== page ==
And if you told a Mexican stall owner about “Elf and Safety” here, he would at first frown in disbelief than burst out into hearty laughter at our anal stupidity. No, flies have a good time in Cuernavaca’s market; this food attracts everything! It’s amazing how healthy the people are!
The city has a large immigrant population of Gringos: North Americans and Canadians make up the bulk of the approximately 5.000 retirees, European and other nationals make up the rest. They do organize their own functions under the auspices of the excellent Newcomer’s Club, but a large percentage of Mexicans are included in the membership and most foreigners speak good Spanish as their hosts speak English. This is a fully integrated community, not like in other parts of Mexico, such as Los Cabos in Baja, where foreigners separate themselves from the indigent population and continue to mouth the idiotic prejudices you hear in the United States by many as they denigrate “The Beaners.” (Mexicans). “Gringo,” on the other hand, is no longer a derogatory title and most Gringos refer to themselves as Gringos, too. (as some black people in the USA refer to themselves as “niggers,” and working class Mexicans, primarily in the Capital, refer to themselves as“Nacos.”)
Cuernavaca - the whole valley - sits on a constantly replenished and fast flowing aquifer of torrential water running off the 18,000 foot , active (very!) volcano, Popocatepetl, to the north-east and the other high Sierras. This has given rise to a whole slew of spas: about 40 in all. The best is Las Estacas, which you can find described in glowing terms in another hub article of mine herein.
One barranca remains flowing fast all year round in the city, terminating in the San Anton waterfall, about 30 meters in height. For a small entrance fee, you can walk around and behind these falls and visit the artisans shops and eateries outside. Many people have built houses and flats clinging to the sides of the canyons, among tropical vegetation, and, I must admit, a large percentage of the city’s rubbish during the dry season. This can be unpleasant, but you can’t see it from the street, parks and squares above the rims. When the floods come in the rainy season, this all heads on out towards the mighty and accommodating Pacific some 200 miles distant. As I said, any Elf ‘n’ Safety nannies around here would likely find themselves bobbing around with the old mattresses and 20-year-old Fords.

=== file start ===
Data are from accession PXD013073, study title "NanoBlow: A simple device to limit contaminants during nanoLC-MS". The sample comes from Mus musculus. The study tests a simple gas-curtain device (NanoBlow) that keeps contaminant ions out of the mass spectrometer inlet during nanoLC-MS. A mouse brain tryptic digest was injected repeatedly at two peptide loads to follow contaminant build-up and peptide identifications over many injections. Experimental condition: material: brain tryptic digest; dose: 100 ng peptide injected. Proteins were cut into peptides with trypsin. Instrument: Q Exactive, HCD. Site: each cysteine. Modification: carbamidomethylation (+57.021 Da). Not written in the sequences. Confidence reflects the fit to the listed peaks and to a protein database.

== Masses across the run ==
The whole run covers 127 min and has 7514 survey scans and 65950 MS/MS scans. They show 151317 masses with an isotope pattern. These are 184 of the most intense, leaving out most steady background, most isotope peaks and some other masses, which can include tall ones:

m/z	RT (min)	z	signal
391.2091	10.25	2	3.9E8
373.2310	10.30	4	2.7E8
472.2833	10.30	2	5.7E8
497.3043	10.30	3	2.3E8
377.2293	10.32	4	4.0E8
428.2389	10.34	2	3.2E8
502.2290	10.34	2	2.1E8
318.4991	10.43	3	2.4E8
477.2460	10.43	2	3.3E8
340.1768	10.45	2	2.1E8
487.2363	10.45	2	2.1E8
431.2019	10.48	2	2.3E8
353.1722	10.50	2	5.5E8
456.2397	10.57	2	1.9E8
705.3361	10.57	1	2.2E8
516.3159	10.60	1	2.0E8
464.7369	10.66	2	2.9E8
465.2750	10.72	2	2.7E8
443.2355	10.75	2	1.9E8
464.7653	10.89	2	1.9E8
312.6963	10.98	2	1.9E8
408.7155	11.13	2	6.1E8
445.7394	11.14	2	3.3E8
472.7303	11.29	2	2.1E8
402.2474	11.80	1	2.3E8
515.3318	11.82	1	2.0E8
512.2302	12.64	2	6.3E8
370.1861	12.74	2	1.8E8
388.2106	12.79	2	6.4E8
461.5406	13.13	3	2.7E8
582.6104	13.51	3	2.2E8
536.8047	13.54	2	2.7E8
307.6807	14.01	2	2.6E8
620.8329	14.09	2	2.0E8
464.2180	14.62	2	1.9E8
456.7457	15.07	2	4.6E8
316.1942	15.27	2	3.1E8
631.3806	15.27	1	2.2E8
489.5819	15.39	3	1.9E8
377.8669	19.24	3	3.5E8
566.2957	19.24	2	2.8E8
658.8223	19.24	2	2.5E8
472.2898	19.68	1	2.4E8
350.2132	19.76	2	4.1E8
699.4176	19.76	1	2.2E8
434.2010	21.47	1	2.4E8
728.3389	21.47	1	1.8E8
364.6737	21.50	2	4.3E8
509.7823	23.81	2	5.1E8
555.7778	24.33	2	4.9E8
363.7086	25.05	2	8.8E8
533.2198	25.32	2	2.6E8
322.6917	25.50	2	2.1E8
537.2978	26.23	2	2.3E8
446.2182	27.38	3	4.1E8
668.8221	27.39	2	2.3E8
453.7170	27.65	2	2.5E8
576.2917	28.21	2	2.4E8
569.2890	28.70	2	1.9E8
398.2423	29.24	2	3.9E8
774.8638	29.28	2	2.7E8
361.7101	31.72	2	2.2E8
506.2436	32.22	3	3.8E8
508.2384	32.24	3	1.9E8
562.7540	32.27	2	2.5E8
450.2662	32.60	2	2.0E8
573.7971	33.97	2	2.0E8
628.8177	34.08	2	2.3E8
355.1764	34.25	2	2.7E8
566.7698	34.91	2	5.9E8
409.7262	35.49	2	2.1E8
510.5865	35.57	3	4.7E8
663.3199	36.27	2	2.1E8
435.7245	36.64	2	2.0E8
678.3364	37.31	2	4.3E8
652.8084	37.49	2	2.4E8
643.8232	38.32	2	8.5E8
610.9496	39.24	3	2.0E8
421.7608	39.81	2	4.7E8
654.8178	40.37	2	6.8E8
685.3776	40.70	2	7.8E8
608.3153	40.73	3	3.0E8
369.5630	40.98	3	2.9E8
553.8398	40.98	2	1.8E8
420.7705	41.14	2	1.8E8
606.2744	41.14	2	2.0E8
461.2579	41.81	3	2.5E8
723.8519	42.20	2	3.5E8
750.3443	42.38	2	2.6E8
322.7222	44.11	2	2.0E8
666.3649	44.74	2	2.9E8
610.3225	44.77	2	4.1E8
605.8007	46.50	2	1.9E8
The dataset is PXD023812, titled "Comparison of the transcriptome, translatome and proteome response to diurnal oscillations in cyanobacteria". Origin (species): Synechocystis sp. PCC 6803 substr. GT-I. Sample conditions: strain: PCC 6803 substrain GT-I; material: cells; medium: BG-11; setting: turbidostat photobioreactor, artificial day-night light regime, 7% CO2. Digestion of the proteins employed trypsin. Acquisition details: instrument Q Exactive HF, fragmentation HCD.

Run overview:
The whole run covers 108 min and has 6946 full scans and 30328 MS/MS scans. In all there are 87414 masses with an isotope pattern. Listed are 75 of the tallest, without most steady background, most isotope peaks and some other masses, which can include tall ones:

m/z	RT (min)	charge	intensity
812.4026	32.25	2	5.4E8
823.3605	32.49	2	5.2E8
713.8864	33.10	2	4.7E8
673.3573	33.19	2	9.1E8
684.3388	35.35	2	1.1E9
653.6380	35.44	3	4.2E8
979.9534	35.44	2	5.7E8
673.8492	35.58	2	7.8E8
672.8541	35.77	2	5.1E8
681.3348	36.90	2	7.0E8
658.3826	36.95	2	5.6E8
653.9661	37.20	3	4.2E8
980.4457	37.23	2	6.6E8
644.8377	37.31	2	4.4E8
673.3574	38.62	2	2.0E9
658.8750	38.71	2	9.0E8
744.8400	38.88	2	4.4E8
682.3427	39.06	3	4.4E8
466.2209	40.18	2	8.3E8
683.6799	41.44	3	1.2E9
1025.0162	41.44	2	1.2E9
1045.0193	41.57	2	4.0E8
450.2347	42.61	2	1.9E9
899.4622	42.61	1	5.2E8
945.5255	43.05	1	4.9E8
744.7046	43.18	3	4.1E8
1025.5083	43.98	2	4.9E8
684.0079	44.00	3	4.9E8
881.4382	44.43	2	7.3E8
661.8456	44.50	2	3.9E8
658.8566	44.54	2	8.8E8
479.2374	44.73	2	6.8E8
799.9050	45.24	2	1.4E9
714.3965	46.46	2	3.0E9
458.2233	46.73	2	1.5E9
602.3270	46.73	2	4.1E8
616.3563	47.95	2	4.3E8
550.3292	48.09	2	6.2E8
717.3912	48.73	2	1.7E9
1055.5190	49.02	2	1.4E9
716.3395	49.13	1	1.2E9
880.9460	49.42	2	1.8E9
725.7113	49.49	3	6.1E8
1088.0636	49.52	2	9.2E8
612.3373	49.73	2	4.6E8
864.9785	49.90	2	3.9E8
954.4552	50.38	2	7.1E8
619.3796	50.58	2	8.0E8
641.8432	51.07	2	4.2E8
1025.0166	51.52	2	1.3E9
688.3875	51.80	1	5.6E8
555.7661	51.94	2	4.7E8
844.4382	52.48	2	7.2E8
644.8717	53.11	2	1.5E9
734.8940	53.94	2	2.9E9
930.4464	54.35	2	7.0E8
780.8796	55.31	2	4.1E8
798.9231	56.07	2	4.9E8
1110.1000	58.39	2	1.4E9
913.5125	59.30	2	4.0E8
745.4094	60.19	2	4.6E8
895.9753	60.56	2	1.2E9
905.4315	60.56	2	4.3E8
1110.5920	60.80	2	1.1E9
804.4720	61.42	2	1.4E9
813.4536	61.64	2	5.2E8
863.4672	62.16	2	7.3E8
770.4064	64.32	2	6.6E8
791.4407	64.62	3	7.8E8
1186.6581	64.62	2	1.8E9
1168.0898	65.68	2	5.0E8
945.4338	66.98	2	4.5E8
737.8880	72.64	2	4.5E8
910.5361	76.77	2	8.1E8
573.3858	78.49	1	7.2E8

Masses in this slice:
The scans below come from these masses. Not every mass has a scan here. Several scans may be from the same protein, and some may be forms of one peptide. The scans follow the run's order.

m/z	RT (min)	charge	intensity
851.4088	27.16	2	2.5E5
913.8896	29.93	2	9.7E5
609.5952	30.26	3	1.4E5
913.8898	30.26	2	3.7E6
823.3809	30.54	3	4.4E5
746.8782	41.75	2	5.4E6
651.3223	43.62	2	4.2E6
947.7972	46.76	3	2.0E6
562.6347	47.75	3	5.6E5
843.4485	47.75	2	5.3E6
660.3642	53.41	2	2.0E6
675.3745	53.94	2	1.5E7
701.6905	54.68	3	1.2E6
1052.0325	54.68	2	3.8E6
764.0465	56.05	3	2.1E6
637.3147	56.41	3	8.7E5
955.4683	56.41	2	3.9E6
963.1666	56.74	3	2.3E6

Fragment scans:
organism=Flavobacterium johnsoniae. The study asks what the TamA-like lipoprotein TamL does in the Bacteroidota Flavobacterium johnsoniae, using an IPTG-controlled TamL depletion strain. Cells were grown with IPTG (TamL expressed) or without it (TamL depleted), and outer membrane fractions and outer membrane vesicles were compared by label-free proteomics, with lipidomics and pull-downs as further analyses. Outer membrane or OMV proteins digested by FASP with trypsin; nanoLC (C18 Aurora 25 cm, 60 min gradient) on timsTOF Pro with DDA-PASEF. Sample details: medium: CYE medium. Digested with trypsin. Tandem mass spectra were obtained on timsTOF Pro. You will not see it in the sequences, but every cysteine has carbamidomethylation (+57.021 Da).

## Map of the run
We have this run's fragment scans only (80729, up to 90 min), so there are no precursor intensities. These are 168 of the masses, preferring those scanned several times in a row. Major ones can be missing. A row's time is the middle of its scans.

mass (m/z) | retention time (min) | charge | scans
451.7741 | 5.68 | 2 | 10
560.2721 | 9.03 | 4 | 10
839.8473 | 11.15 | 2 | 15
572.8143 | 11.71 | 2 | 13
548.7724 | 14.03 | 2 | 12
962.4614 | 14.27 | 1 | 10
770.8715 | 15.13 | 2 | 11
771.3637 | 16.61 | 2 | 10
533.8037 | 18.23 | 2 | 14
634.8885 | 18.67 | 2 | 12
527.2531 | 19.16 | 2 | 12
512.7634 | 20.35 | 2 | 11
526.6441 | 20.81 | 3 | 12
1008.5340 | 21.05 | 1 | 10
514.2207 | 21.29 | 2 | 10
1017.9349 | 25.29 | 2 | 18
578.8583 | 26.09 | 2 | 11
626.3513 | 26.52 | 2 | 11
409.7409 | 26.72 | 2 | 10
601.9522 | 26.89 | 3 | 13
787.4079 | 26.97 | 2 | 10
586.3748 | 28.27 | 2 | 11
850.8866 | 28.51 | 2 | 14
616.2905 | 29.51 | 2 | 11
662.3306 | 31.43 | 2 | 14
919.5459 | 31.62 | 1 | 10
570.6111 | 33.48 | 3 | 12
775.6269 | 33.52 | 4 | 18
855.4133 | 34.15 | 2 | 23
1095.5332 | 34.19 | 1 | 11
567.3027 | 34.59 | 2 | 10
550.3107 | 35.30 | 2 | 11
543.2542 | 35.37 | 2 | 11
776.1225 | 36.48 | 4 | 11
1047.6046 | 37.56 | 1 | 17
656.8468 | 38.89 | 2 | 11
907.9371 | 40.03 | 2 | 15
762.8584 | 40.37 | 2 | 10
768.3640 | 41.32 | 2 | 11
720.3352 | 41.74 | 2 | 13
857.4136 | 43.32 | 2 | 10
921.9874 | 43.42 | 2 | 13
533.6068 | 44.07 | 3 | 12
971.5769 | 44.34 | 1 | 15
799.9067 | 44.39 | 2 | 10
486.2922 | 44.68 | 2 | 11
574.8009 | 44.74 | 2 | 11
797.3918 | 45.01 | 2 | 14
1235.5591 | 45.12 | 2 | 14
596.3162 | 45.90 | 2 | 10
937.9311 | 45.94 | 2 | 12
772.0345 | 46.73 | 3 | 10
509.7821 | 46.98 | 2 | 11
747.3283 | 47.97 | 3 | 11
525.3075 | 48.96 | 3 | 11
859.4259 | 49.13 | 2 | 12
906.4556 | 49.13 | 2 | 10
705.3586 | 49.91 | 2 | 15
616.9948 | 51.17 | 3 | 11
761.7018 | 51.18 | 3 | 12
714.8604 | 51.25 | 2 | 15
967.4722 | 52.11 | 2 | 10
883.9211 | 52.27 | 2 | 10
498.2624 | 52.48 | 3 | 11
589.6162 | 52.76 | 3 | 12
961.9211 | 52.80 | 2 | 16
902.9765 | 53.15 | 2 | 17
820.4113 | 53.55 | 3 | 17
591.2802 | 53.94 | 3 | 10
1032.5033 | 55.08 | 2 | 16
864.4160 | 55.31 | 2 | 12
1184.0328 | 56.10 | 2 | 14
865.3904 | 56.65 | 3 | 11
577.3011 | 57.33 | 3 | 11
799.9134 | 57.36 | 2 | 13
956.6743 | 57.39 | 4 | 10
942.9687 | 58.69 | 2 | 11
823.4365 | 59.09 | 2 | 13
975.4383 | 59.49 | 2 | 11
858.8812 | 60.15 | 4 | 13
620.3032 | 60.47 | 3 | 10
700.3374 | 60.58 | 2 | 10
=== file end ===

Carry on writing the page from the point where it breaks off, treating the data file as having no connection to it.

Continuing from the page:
One of the reasons Cuernavaca’s native population is so accommodating towards foreigners is that they have been coming here for 400 years. The Conquistador, Hernan Cortez, loved the place and built the imposing palace named after him by the Zocolo; he intended to retire here with his new Spanish bride. Unfortunately for the self-involved warrior, he died in Spain of a stomach complaint before he could return. (Perhaps, as many have said, it was a curse put on him by Malinche, the Indian mistress, who had helped him subdue the Aztecs, and whom he cast aside as not being high-bred enough for the Spanish Court).
Before even Cortez, the mighty Moctezuma, king of the Aztecs, had a summer place in this valley. And Cuernavaca was also first choice of the ill-fated Emperor, Maximilian and his tragic wife, Carlotta: their mansion is now a botanical garden. Famous residents have also included The Shah of Iran, Octavio Paz, actressess Marie Feliz and Katy Jurado, Barbara Hutton, the Woolworth’s heiress and US ambassador Dwight Morrow.(see another hub), among many other luminaries.
Cuernavaca is very accommodating to well-heeled visitors, there’s not a lot for the economy class. Some of the top hotels are converted sugar haciendas, others are offshoots of large, international chains, all done with a special touch, as benefit’s the outstanding beauty of the area. This is a town and state well worth a visit - and an even better place to call home.
(The author of this hub lived and worked in Cuernavaca for 5 years from 1997 and has returned regularly each year since)